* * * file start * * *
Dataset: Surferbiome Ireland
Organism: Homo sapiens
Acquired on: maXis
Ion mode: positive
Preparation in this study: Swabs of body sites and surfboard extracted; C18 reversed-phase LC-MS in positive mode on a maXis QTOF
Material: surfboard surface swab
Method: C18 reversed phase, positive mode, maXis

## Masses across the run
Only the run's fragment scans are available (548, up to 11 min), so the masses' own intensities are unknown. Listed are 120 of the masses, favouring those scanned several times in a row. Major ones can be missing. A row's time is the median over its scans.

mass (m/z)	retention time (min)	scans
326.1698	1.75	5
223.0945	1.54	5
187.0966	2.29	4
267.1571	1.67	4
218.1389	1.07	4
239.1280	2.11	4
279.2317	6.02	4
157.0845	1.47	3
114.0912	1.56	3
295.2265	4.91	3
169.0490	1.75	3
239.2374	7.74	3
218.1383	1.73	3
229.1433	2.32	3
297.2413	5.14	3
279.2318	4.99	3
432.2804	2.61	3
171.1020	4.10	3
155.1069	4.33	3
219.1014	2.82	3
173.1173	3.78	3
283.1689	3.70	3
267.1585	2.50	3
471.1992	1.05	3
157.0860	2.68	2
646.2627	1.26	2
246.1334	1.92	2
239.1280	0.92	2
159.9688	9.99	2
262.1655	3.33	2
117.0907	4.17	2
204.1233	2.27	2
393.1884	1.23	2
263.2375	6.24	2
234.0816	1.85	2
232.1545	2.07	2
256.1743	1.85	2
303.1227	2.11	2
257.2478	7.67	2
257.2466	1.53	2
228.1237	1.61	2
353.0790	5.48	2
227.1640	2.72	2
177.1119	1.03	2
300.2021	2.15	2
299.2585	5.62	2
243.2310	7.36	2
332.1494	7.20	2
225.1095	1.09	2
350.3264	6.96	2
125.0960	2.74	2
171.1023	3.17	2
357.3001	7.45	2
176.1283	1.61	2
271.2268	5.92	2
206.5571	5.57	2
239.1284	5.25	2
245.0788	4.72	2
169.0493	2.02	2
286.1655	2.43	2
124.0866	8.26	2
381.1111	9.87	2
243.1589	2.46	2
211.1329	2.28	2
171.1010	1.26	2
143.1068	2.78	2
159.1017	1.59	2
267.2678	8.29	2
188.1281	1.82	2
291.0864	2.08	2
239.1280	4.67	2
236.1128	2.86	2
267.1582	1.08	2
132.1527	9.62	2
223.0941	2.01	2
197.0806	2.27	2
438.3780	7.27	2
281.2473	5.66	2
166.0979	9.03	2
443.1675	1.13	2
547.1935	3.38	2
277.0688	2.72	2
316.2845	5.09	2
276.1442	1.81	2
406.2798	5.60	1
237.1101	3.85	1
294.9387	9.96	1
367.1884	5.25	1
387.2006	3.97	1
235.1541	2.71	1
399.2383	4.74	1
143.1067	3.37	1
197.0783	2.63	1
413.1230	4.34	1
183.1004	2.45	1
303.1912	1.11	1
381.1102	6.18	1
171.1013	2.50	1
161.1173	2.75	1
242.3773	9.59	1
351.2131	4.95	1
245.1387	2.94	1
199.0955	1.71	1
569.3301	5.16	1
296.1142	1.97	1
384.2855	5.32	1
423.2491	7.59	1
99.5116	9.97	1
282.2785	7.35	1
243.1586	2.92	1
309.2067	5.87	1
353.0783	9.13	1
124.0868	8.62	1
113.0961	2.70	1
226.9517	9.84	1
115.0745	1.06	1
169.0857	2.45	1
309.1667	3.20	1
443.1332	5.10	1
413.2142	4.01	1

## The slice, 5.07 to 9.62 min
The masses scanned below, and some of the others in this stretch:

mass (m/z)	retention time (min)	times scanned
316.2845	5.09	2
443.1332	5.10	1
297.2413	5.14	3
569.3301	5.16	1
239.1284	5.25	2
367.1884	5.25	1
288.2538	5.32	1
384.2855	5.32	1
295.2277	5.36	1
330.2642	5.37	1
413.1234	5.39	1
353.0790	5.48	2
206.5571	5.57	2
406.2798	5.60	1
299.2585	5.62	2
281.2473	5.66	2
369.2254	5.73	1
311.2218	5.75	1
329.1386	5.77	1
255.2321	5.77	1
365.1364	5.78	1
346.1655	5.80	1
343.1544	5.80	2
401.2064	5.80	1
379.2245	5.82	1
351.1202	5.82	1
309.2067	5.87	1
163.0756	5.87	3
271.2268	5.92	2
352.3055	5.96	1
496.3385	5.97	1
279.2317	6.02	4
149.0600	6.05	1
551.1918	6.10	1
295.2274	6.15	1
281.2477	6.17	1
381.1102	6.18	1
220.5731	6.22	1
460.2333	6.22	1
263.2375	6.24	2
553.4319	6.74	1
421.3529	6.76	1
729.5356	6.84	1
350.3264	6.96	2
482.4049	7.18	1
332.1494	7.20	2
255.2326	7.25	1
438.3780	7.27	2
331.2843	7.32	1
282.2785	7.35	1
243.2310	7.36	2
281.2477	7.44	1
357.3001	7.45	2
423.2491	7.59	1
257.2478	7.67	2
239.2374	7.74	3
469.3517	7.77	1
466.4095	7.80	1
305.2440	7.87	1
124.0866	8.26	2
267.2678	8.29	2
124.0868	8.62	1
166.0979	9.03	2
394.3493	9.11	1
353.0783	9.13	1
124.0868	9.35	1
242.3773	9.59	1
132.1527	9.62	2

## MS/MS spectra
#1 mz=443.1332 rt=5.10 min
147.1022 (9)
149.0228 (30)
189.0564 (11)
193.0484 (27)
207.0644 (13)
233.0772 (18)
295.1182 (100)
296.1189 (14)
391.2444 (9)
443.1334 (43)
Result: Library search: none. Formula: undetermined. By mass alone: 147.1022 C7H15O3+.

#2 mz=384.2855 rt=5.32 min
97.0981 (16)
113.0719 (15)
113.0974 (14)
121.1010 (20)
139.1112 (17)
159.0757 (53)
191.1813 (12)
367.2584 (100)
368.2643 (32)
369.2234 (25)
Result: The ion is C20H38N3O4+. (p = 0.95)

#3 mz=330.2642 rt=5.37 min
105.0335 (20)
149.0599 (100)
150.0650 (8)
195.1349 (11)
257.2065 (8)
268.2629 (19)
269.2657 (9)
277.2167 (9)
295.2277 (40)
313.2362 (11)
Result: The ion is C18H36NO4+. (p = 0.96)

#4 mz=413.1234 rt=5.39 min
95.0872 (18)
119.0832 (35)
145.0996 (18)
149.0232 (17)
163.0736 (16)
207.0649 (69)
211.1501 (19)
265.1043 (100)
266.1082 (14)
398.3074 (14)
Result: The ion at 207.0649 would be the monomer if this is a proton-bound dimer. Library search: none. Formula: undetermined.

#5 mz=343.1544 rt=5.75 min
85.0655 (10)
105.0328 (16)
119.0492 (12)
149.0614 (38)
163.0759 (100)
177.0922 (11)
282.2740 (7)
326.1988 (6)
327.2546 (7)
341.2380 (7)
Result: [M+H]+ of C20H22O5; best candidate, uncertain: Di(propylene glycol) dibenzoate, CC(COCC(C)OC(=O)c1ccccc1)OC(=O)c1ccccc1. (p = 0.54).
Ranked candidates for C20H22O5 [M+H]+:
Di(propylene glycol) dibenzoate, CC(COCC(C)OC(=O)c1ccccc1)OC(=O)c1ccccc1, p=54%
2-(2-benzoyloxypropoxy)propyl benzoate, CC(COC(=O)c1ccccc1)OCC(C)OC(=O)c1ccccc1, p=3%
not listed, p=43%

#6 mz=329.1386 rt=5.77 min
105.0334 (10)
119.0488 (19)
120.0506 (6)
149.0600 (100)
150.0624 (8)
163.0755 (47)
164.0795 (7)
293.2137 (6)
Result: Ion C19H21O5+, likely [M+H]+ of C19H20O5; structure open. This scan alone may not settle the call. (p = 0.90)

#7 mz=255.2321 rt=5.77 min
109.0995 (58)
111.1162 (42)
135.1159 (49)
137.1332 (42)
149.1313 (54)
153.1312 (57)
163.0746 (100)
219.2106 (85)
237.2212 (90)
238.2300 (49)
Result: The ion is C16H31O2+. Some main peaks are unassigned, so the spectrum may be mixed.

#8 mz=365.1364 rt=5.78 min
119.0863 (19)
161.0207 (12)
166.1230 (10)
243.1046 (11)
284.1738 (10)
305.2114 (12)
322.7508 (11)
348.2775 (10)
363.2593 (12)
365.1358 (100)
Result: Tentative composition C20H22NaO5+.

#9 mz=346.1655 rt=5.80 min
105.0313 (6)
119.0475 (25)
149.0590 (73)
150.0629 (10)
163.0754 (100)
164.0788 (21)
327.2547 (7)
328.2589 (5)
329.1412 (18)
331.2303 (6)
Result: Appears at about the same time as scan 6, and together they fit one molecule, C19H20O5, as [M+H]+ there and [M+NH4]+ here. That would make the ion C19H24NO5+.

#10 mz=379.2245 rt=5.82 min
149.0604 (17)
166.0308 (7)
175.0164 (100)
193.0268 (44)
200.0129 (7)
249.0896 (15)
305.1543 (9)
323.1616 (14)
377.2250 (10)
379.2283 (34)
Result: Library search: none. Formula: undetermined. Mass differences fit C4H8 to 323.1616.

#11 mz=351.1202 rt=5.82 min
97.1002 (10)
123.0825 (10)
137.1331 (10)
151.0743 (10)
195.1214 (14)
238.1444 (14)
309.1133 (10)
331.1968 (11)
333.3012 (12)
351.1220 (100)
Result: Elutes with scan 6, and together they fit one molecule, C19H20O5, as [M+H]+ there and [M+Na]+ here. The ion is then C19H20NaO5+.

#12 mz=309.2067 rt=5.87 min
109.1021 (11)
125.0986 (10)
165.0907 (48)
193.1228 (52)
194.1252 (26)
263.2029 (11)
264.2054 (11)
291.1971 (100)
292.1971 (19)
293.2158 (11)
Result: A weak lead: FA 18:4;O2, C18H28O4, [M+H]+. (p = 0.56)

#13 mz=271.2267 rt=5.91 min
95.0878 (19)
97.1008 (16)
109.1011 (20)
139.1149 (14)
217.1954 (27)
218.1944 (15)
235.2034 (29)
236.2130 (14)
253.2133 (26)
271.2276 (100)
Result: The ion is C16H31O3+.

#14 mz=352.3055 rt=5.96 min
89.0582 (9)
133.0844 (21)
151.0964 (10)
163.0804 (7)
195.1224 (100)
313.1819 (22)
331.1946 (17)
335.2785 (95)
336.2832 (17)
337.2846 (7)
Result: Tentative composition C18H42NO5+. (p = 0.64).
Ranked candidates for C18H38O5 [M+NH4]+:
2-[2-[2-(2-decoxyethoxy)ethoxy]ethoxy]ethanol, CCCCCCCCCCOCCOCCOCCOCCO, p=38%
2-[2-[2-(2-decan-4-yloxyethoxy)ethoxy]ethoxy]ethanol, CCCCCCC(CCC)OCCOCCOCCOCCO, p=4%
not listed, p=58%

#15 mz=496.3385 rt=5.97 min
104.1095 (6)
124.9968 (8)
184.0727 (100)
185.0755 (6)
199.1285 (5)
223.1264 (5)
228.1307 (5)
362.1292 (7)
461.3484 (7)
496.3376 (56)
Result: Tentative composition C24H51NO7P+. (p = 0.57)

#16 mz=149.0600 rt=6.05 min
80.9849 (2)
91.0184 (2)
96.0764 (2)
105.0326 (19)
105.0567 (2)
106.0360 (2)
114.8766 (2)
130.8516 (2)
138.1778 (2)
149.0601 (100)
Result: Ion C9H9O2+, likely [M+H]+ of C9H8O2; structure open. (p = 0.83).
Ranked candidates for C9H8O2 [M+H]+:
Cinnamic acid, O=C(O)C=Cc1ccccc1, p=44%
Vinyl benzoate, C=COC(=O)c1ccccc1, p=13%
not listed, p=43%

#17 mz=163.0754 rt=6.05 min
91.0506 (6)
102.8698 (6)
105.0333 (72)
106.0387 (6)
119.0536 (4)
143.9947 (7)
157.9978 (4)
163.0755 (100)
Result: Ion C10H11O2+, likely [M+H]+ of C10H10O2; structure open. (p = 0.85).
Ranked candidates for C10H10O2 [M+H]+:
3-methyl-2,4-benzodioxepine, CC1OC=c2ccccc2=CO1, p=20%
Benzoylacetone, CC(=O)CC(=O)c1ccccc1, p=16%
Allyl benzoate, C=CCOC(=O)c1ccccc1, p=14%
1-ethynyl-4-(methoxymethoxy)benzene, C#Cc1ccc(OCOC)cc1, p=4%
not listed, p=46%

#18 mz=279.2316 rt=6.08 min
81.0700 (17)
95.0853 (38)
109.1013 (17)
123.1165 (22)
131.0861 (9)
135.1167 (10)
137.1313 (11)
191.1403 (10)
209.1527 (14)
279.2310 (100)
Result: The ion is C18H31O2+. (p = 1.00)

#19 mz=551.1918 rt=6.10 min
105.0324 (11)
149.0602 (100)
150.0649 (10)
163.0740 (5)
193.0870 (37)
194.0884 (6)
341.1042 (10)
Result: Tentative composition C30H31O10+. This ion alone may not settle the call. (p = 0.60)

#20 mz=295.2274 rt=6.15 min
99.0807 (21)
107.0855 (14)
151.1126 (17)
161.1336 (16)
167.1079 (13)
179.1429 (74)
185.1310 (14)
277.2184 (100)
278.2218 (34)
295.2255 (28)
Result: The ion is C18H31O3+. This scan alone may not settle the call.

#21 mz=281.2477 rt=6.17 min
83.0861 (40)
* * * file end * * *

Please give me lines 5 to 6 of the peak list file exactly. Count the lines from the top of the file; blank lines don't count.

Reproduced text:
Preparation in this study: Swabs of body sites and surfboard extracted; C18 reversed-phase LC-MS in positive mode on a maXis QTOF
Material: surfboard surface swab